Best quality cameras for video
Panasonic Lumix GH6 review: the ultimate hybrid?
The mirrorless filmmaking world may have become more focussed on full-frame cameras since the GH Lumix series emerged, but the Panasonic Lumix GH6 shows that there’s still life in the Micro Four Thirds sensor format. Small and lightweight but packed with a remarkable array of video options and excellent image quality, the GH6 also boasts superb handling and image stabilization and perhaps the best contrast-based autofocus yet seen on a Panasonic camera. It’s a dependable stills camera, too.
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Huge range of video options
Unlimited recording times
Excellent image stabilization
Multi-angle tilt-and-swivel screen
Autofocus still lags behind the best
Larger and heavier than GH5 II
Some features not available until firmware update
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Last year’s Panasonic Lumix GH5 II was just the appetizer: for would-be filmmakers looking for a small camera with huge creative potential, the Panasonic Lumix GH6 is the true main course.
And what a feast it is: the new flagship in Panasonic’s Lumix G range of mirrorless interchangeable lens cameras based on the Micro Four Thirds mount, the 25.2MP GH6 fits a dizzying array of movie skills into its compact body. There’s 5.7K video at 60fps and Apple ProRes 422 HQ recording, 7.5 stops of in-body image stabilization, 4-channel XLR audio recording and a monitor that can be tilted in almost any direction.(Image credit: Future)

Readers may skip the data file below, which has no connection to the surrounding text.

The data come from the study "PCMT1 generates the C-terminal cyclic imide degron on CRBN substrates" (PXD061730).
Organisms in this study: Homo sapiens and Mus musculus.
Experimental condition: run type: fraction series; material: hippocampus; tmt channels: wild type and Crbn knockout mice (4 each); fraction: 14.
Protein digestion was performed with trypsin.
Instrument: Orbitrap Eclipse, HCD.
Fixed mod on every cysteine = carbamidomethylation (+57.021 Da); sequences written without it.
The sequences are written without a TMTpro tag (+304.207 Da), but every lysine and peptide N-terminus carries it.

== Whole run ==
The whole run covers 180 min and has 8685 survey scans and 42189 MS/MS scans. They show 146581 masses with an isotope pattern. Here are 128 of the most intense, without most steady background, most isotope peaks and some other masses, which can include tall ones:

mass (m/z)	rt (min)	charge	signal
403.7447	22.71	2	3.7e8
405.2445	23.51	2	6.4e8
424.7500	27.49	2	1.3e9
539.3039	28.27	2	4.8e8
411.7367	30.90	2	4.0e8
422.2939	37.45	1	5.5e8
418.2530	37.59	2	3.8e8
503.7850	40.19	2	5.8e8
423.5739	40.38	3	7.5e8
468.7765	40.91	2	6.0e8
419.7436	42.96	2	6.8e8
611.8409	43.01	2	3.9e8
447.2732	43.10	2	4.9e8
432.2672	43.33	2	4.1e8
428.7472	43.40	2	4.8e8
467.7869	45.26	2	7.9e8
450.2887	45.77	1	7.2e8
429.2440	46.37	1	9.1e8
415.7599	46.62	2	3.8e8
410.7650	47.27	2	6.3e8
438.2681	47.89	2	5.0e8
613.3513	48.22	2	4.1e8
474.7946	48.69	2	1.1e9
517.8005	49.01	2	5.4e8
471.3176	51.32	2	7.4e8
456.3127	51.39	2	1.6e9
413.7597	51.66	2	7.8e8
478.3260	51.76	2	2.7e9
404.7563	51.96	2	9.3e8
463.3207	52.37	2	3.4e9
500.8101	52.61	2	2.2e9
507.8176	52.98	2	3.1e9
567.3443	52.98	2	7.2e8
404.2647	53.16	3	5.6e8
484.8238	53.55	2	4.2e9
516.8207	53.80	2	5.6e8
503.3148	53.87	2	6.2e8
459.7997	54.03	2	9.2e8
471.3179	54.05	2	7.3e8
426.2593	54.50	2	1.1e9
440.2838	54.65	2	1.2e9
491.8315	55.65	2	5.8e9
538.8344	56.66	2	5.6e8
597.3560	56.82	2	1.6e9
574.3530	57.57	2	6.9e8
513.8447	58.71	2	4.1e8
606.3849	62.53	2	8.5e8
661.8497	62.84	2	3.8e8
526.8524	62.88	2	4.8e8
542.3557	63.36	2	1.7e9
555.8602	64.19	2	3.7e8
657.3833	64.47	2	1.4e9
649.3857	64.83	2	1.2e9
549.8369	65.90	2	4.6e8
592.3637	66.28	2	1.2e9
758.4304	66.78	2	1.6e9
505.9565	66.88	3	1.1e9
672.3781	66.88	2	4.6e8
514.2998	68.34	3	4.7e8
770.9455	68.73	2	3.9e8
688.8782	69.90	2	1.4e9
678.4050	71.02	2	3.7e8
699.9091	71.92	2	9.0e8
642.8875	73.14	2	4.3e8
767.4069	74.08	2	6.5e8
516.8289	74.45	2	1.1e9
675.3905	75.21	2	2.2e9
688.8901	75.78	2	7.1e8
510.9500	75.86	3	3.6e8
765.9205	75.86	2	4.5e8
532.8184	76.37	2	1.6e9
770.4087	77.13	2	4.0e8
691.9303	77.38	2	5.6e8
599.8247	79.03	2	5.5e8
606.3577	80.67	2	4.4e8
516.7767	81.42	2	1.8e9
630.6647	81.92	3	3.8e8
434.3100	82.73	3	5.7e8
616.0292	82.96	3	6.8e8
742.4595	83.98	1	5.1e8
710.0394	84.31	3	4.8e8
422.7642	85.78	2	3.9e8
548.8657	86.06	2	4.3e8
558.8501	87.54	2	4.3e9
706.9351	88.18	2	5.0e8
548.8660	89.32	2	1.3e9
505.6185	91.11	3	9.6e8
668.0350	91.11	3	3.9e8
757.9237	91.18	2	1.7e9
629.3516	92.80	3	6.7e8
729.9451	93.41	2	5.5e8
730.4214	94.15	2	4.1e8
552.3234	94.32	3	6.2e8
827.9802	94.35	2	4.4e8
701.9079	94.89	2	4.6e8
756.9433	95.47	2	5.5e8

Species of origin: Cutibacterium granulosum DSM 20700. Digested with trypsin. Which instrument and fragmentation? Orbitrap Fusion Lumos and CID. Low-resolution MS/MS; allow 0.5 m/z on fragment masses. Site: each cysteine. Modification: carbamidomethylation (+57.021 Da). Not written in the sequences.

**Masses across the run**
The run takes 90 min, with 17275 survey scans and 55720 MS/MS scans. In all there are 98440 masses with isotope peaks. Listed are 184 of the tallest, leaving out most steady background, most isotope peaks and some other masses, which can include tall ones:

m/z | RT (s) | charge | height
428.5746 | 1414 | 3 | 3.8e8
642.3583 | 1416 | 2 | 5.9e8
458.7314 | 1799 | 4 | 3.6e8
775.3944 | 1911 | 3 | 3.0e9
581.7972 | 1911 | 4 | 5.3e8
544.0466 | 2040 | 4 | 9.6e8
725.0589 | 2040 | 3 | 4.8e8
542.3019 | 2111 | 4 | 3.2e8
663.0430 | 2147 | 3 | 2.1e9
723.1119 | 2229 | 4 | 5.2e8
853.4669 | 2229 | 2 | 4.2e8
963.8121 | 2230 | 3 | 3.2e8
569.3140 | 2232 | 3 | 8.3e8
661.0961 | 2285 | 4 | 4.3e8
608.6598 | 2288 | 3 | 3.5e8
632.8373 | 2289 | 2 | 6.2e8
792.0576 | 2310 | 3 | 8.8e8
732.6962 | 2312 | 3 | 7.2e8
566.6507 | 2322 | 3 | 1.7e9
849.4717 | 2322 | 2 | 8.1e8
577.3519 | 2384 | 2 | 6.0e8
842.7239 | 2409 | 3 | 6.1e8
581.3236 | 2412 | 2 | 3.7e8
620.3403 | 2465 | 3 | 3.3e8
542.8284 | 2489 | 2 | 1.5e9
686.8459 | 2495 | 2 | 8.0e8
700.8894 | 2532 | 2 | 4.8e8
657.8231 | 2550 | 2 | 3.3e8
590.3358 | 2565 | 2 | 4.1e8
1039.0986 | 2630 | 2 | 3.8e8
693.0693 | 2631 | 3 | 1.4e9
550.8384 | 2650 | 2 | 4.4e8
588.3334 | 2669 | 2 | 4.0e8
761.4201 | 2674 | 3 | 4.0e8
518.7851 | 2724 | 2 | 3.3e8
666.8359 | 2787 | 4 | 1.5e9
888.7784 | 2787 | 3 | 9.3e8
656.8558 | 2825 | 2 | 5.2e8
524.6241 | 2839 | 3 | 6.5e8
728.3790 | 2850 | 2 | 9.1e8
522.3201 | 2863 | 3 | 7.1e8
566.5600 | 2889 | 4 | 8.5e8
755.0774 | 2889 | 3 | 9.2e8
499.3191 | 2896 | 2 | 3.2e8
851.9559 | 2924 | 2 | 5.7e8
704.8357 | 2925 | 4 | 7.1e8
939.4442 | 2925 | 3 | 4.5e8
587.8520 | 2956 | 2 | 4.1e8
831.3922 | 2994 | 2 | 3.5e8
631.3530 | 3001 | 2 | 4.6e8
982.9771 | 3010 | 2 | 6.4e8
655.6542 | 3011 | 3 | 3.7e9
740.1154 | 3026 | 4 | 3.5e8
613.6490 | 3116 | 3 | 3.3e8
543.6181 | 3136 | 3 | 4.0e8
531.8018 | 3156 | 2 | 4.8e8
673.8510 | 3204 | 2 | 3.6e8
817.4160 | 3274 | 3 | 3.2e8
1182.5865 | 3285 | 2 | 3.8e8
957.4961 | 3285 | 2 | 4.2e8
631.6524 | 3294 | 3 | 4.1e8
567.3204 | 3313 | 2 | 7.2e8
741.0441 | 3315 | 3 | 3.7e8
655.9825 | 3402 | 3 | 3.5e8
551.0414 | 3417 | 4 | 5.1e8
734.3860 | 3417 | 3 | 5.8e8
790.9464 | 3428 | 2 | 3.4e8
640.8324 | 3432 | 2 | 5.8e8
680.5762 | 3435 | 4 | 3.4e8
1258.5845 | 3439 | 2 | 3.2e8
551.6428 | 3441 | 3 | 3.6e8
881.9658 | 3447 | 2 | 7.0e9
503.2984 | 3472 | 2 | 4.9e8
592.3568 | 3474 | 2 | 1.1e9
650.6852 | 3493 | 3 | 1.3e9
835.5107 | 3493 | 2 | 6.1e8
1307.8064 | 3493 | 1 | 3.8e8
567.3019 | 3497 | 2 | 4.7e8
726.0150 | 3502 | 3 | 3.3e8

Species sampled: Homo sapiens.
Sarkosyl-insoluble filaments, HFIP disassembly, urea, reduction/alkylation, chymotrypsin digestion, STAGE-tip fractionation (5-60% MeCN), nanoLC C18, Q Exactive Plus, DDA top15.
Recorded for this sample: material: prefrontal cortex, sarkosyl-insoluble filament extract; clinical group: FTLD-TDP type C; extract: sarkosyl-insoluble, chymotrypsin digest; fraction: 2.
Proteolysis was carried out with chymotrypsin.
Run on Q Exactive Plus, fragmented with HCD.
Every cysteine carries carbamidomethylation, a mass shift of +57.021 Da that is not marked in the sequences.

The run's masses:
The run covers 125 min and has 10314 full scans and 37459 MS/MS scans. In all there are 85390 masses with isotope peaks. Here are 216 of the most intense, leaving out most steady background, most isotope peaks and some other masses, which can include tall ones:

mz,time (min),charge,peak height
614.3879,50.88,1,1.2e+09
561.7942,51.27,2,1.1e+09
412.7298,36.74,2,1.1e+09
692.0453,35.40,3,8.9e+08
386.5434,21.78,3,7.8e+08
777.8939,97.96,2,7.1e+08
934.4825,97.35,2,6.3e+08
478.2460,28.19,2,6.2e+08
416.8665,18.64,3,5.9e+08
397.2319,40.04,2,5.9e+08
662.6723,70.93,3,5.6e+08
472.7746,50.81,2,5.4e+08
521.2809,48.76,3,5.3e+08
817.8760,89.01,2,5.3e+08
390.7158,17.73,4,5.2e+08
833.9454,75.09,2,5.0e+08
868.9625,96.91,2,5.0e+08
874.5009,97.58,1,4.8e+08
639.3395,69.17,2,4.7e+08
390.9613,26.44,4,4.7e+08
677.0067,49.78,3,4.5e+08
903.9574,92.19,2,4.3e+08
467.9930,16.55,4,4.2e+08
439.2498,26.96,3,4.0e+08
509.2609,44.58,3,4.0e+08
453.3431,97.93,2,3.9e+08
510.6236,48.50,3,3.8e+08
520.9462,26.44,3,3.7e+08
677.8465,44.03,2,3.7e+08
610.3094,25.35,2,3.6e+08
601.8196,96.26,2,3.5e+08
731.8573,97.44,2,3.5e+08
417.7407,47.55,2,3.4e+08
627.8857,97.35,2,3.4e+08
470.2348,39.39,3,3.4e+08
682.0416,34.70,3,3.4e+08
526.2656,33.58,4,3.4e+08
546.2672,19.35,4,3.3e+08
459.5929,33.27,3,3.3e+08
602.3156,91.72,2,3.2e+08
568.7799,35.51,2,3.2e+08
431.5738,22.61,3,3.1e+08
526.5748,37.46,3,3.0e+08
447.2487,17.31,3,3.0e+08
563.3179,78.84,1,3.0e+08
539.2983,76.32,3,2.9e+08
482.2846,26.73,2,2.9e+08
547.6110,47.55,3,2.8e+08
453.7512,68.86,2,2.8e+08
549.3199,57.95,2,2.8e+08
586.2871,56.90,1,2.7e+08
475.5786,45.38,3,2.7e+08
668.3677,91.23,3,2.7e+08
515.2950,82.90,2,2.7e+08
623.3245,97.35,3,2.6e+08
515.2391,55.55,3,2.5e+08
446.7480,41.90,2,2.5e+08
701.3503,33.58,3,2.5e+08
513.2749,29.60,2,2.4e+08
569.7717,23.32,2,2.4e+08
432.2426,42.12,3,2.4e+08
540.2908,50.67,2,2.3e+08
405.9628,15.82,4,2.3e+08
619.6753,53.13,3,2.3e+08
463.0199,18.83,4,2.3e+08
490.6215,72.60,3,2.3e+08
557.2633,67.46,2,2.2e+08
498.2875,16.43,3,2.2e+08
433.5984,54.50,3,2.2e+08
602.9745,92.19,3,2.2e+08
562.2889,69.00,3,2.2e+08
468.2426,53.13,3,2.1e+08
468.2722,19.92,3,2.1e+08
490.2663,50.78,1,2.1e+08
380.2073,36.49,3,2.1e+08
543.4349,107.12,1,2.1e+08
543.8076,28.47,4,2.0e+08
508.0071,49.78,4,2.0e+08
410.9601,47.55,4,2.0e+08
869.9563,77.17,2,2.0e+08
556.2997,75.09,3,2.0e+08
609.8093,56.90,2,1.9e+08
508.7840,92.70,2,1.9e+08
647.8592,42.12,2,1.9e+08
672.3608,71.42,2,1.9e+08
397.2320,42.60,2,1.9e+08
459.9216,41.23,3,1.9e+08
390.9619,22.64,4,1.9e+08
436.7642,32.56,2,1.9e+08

With full-frame cameras proving popular with filmmakers right now, some might question whether a Micro Four Thirds camera like the GH6 remains an attractive proposition. To us, its appeal is clear: while full-frame sensors might perform better in low light, make it easier to achieve a shallow depth of field in shots and deliver a wider dynamic range, Micro Four Thirds cameras are generally smaller, lighter and more affordable. And because the sensor is smaller, it’s easier to stabilize more effectively.
- Panasonic GH6 (Black) at Walmart for $1,729.95
All of the above applies with the GH6, and its thoughtful design, superb handling and the sheer wealth of video options on offer make it a tool that’ll suit all but the most demanding of mirrorless movie makers. It’s no slouch when it comes to still photography either – its contrast-based autofocus performance (while still not as impressive as some hybrid systems from Panasonic’s rivals) seems markedly improved over the GH5 II’s, and small touches like the dual tally lights and record buttons make a difference too.
After a couple of weeks with the GH6 we’re left in no doubt that this is Panasonic’s most powerful Micro Four Thirds camera to date, and the best MFT camera for filmmakers full-stop. It's also one of the best YouTube cameras out there right now, and certainly one of the best video cameras.
Price and release date
The Panasonic Lumix GH6 is available to buy now for a body-only price of $2,199 / £1,999 / AU$3,699. If you don't have any Micro Four Thirds lenses to get started, you can also get a 12-60mm zoom lens kit for $2,799 / £2,199 / AU$4,799.
That makes the GH6 slightly more expensive than the Panasonic Lumix GH5 II, another video-focussed hybrid mirrorless Micro Four Thirds model. That camera costs £1,499 / AU$2,499 body only or £1,699 / AU$2,699 with the same 12-60mm lens.